I am currently writing my dissertation, and there are a couple of assumptions in my work that I need to be true in order for my proofs to be valid. Without venturing into too many details, I'm currently depending on using the fact that a handful of integrals are convergent. They are quite difficult integrals, so given that I am unable to prove their convergence directly at the moment, I've made use of Mathematica. This software quickly shows that they converge to a particular number in a matter of seconds, and with a very small margin of error.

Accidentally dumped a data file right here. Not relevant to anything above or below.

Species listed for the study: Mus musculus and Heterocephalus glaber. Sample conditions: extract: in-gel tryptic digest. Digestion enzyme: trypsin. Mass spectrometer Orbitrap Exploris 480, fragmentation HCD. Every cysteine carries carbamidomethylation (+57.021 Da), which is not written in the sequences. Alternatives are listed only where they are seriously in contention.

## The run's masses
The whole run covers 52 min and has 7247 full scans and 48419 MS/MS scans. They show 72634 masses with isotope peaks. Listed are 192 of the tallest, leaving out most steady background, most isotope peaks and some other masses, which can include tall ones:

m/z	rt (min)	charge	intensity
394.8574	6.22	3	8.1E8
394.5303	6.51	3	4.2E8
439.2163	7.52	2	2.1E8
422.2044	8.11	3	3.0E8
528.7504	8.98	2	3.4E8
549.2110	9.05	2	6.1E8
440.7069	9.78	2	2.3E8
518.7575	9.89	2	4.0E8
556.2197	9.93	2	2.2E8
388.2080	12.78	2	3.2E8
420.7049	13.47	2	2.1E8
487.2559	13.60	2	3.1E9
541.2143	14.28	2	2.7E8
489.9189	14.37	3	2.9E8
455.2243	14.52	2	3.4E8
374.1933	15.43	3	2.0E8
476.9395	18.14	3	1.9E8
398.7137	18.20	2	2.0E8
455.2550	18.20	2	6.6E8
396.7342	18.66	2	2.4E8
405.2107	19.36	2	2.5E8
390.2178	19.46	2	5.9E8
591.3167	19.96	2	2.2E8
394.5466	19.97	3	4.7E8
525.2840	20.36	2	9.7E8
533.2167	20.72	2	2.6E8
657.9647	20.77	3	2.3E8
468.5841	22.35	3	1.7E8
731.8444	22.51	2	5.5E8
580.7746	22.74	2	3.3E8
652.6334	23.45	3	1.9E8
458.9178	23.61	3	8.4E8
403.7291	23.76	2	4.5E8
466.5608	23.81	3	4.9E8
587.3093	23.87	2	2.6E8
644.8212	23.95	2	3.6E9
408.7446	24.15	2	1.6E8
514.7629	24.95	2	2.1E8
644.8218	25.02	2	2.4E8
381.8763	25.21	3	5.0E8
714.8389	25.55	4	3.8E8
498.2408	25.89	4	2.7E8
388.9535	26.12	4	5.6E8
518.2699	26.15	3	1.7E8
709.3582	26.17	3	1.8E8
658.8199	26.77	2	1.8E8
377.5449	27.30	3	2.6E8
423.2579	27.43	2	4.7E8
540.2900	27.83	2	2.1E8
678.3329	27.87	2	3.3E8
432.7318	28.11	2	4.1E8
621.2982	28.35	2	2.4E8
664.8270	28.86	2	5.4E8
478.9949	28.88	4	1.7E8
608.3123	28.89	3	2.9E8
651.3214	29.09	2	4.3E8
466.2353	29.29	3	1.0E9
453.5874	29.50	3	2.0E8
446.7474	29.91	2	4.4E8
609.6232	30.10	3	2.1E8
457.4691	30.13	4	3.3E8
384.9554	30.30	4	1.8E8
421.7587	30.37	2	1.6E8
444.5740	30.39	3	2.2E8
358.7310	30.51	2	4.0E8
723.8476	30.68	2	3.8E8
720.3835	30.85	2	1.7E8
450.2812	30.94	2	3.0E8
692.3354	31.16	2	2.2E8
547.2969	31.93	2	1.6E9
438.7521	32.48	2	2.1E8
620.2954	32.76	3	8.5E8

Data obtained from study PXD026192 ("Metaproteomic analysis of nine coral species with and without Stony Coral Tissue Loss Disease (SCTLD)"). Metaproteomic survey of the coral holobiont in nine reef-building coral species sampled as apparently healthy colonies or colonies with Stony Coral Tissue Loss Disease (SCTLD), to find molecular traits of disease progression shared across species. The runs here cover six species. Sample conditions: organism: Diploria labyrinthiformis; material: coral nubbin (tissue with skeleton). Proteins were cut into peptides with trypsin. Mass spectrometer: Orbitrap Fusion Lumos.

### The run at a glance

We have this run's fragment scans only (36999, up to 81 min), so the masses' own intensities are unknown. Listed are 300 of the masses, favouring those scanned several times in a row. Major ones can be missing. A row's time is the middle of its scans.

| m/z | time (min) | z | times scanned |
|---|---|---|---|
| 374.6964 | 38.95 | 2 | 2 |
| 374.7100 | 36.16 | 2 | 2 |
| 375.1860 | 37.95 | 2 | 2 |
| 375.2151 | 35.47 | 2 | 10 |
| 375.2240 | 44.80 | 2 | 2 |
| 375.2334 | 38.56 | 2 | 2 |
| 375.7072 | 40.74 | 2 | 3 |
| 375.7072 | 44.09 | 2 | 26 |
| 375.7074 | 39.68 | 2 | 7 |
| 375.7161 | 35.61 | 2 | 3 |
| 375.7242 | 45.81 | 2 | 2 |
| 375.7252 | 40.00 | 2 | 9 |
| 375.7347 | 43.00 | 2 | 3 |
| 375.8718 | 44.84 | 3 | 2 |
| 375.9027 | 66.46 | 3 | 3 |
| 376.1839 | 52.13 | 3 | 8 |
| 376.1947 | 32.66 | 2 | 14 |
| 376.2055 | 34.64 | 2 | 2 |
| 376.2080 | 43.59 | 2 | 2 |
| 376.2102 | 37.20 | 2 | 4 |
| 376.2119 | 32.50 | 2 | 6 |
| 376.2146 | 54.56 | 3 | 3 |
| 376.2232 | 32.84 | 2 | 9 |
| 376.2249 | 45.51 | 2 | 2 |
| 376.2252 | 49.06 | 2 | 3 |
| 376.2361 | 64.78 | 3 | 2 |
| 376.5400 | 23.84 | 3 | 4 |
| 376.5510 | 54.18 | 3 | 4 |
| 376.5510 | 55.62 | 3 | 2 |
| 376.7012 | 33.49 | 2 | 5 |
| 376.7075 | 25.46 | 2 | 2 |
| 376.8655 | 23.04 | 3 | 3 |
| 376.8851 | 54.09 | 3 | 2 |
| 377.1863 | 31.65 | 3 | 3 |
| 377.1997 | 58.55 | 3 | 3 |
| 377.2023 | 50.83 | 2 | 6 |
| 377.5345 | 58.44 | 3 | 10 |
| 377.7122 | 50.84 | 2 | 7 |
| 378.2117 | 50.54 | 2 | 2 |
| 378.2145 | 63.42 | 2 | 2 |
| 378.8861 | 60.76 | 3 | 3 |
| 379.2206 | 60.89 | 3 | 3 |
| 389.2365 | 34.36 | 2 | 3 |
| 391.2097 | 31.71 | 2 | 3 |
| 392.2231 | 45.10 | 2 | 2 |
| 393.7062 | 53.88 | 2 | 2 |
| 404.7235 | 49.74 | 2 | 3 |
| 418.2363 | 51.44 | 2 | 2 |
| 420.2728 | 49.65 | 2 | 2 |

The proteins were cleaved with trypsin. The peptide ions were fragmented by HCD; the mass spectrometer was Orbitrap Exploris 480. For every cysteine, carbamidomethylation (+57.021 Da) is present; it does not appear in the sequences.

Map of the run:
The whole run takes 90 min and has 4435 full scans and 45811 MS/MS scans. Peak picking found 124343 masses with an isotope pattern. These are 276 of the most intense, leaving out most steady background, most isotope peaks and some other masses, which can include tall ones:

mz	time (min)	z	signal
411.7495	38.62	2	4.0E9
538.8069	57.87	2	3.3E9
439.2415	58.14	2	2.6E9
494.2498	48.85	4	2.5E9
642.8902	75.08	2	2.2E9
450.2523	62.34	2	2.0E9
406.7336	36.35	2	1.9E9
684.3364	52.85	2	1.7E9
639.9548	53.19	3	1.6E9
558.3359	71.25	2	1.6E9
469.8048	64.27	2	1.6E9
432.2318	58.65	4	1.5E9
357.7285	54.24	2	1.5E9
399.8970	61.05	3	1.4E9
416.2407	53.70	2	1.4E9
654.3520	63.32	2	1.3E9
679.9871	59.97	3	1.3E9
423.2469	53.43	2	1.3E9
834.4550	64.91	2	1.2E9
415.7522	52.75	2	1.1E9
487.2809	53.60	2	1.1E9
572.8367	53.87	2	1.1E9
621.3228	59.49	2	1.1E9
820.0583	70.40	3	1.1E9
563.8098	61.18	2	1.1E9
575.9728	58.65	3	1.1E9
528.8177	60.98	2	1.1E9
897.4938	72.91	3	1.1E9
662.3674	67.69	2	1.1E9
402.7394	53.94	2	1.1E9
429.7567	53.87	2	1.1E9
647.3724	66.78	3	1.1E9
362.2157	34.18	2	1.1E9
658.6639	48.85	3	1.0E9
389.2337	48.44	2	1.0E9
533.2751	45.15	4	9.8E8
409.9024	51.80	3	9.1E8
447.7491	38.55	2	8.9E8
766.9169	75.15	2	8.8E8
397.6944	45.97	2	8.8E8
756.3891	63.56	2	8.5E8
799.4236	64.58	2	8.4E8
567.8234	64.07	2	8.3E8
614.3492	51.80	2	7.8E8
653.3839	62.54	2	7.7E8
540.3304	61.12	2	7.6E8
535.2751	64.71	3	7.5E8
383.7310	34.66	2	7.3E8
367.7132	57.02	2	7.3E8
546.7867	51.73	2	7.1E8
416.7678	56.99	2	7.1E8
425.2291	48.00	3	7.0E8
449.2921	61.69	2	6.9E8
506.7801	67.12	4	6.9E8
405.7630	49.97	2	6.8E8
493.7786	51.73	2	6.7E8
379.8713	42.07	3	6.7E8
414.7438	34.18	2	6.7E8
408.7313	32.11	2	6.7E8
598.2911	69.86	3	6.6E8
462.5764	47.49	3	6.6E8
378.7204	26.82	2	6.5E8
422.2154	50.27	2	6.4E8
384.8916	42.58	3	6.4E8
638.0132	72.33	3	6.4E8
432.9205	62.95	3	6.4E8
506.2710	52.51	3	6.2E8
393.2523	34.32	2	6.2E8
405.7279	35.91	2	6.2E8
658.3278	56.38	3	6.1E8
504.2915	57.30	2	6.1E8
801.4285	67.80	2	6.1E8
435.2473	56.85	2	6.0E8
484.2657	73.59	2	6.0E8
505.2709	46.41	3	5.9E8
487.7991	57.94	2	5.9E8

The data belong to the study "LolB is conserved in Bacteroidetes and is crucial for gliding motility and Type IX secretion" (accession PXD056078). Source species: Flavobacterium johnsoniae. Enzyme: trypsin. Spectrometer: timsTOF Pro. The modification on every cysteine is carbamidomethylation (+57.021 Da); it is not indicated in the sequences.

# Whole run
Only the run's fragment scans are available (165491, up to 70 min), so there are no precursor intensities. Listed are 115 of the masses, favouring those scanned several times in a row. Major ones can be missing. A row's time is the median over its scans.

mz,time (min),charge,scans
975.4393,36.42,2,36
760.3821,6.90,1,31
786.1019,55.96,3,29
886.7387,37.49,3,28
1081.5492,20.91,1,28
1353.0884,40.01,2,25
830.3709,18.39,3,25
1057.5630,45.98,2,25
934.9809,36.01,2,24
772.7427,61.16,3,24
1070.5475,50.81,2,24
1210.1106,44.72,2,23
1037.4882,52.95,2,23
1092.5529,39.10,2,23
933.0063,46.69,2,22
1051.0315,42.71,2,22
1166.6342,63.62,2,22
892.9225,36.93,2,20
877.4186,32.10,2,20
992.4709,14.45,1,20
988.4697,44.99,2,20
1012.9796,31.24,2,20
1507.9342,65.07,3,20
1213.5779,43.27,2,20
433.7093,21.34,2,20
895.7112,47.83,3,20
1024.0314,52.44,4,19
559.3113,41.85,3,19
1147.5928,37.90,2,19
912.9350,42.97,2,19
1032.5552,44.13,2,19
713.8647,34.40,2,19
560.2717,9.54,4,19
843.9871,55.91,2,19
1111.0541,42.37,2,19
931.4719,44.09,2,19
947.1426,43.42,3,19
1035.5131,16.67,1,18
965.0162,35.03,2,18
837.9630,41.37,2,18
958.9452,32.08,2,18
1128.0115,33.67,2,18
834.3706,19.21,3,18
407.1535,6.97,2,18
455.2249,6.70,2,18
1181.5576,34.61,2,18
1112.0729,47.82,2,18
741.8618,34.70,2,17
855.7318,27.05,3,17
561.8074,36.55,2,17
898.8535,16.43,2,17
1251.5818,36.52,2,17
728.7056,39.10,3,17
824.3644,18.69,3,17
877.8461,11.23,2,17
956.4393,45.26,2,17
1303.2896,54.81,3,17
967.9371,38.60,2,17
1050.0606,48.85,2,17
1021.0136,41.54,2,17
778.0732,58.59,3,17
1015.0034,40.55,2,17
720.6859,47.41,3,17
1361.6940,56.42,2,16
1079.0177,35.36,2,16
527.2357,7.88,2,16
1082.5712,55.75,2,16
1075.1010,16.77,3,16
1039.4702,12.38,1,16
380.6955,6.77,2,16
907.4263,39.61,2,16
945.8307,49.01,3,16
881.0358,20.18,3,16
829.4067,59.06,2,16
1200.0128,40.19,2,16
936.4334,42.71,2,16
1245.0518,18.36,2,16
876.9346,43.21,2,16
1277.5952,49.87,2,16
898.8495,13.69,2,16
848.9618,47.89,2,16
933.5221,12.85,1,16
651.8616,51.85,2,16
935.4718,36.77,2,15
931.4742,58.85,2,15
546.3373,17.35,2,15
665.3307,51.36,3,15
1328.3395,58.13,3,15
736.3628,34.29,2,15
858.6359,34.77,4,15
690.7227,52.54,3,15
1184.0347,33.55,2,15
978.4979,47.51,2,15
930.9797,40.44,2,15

Now, I'm fully aware that this does not constitute a proof. Indeed, computers can be wrong, and should be used as a guide rather than as a substitute for a rigorous argument. My question is a very general one: when is it appropriate to use numerical evidence in this way (or in this case, a computer package which evaluates integrals numerically) as justification for a particular assumption in a proof to hold? What are examples where this would be frowned upon, and instances where this would be encouraged? Would my work be an example where such an assumption should be heavily discouraged? (I appreciate that it is difficult to pass judgement in this way without knowing the details of what my assumptions are used to prove, but I can provide details if necessary.)